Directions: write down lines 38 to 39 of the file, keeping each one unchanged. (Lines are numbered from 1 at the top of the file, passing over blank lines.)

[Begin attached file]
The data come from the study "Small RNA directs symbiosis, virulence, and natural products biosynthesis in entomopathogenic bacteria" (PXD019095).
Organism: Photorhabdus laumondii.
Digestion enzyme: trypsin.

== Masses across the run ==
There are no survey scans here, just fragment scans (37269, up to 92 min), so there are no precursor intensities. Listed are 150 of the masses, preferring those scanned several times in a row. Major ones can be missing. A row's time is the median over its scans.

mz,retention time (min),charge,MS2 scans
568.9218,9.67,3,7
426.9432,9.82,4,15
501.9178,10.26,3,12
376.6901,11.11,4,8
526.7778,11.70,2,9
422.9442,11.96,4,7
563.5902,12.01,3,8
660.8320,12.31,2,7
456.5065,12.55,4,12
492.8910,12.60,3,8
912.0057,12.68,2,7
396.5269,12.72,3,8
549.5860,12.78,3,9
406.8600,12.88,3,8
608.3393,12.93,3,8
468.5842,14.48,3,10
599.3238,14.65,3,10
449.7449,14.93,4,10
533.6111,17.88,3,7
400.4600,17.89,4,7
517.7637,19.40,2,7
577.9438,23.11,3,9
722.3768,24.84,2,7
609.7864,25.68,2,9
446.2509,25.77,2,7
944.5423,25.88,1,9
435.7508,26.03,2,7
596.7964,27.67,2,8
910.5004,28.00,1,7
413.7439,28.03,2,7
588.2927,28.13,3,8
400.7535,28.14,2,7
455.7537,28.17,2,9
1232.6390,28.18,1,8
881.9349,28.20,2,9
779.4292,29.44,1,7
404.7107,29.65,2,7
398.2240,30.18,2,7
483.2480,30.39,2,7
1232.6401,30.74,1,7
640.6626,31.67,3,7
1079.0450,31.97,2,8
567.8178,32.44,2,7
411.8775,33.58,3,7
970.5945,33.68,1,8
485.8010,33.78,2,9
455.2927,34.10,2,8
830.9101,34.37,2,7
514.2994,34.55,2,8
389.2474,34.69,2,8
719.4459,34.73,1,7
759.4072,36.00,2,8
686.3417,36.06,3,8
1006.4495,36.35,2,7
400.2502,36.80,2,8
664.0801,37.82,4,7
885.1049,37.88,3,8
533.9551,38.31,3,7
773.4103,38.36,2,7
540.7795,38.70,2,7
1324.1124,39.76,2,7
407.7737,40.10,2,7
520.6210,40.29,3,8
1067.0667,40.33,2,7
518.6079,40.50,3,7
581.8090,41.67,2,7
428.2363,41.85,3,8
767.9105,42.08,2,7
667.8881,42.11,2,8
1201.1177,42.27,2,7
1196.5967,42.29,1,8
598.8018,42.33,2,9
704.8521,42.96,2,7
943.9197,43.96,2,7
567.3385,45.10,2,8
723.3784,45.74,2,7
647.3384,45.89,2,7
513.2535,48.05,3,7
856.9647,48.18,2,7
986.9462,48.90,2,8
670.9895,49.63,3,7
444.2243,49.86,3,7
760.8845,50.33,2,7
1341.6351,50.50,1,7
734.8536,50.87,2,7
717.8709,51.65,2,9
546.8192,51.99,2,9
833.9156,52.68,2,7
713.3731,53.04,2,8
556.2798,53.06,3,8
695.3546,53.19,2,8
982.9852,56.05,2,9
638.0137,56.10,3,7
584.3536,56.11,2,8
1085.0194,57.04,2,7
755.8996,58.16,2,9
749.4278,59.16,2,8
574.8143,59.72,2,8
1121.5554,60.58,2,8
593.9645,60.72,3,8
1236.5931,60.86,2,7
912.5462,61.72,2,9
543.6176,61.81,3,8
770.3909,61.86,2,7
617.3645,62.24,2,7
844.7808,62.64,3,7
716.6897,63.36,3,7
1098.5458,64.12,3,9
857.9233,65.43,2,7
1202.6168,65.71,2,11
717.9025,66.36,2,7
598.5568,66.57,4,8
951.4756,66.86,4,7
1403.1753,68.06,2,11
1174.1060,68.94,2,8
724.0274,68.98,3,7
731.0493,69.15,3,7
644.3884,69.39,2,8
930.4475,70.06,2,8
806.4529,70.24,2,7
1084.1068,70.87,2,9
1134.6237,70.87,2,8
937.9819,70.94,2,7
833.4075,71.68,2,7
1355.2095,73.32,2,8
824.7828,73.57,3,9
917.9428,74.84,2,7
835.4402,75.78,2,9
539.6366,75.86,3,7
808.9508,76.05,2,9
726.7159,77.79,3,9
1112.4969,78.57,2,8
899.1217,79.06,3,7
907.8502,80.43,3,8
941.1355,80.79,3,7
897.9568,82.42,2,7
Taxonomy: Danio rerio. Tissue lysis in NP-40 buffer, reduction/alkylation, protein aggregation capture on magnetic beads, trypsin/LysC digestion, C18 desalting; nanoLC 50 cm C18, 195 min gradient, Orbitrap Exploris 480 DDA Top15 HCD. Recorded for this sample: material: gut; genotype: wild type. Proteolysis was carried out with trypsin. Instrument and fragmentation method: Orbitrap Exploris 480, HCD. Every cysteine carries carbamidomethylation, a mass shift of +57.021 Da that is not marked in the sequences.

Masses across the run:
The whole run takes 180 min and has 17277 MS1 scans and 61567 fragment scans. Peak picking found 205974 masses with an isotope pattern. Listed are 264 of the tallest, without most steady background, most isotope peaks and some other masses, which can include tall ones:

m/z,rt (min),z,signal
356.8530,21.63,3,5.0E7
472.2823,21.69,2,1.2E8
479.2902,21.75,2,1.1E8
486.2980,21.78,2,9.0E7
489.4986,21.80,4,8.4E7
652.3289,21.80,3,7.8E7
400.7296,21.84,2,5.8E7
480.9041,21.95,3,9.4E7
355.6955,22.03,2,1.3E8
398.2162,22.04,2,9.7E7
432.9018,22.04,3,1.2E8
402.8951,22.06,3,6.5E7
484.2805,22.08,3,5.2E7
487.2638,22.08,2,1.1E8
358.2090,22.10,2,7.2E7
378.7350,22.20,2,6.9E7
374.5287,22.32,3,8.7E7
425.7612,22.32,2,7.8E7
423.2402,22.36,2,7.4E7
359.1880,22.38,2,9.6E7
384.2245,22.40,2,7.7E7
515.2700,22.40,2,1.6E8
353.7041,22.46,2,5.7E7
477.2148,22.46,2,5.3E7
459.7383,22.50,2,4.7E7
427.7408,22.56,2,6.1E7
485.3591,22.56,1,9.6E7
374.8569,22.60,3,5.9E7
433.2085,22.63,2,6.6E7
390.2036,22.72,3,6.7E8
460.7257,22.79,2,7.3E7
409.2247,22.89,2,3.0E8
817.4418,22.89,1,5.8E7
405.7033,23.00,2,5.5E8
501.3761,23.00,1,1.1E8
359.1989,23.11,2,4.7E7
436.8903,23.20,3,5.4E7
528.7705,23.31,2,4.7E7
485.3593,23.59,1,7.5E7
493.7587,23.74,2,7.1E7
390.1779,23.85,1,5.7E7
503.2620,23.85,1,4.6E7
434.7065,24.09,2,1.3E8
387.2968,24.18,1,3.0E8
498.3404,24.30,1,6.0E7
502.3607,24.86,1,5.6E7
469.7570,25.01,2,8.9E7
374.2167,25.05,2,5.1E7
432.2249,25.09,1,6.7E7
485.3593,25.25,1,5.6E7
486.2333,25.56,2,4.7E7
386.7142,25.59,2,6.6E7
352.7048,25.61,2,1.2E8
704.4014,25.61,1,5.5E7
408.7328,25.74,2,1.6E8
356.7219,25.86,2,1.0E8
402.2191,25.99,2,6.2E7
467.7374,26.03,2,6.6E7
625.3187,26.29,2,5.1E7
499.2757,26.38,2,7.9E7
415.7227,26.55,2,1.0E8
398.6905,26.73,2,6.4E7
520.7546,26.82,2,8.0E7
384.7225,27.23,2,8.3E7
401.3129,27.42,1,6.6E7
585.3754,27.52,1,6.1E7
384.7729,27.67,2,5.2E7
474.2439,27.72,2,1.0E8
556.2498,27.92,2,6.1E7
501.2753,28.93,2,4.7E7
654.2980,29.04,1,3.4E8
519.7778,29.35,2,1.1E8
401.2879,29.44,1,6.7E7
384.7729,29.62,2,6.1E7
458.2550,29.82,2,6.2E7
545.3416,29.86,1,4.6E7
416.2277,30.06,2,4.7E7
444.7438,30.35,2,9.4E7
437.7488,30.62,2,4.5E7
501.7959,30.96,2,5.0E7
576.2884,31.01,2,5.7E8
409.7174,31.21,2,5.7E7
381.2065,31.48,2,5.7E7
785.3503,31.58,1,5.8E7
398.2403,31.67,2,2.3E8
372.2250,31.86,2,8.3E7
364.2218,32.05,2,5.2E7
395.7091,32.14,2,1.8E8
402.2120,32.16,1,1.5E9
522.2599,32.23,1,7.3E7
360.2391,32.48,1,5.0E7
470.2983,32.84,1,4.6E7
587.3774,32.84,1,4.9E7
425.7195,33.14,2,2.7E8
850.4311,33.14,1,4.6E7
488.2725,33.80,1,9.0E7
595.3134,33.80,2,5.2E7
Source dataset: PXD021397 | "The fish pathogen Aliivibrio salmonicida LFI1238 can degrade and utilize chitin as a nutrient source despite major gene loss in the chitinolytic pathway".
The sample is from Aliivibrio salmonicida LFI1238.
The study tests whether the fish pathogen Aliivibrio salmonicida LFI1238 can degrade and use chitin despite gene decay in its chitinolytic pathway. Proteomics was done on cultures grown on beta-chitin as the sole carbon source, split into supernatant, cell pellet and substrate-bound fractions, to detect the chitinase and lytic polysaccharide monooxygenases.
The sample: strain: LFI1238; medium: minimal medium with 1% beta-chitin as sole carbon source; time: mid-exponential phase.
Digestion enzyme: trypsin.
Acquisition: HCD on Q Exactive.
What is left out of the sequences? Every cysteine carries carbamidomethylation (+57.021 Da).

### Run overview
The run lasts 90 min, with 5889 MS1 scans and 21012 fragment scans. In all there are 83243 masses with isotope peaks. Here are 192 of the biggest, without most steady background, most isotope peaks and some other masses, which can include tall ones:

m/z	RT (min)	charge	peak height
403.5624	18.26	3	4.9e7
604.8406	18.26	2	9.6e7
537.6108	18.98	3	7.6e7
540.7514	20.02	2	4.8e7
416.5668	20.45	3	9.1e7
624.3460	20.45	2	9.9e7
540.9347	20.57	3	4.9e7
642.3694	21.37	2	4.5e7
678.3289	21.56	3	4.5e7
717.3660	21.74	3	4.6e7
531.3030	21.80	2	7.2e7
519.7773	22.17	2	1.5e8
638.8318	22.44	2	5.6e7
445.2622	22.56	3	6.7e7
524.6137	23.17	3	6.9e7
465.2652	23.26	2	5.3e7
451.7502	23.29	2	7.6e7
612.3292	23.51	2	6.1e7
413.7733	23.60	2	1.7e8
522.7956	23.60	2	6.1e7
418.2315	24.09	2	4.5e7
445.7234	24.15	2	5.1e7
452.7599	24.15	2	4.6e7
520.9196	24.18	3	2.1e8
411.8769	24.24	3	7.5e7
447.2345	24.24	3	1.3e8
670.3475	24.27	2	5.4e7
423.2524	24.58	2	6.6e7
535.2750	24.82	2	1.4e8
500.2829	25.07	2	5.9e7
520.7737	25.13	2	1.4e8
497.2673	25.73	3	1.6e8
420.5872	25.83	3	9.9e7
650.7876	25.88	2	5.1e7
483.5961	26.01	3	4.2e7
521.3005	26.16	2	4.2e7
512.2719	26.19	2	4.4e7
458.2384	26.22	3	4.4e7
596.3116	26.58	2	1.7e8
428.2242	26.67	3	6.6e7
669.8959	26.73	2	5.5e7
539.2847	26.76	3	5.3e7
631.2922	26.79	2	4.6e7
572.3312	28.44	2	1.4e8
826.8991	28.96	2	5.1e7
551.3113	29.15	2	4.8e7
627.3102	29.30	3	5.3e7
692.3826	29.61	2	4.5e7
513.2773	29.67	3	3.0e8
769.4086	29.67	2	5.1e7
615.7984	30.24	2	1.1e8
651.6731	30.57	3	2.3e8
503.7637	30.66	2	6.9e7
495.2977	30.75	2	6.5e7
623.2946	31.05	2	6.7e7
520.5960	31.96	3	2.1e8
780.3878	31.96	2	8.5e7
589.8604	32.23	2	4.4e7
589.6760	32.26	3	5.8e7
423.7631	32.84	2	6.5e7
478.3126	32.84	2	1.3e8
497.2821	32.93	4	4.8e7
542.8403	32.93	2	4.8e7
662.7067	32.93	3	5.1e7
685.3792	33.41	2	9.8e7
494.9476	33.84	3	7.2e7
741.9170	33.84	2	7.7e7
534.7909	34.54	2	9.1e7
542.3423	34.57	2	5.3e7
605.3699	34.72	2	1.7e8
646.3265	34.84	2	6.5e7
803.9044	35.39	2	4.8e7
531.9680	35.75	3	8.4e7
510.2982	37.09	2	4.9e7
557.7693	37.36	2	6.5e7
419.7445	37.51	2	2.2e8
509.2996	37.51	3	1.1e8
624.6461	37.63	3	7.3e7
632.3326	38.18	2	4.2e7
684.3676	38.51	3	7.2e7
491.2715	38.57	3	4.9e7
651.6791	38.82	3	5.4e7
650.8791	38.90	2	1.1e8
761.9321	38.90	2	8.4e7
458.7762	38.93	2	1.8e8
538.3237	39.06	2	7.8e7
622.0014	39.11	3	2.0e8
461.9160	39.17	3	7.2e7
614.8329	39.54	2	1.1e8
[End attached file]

400.7535,28.14,2,7
455.7537,28.17,2,9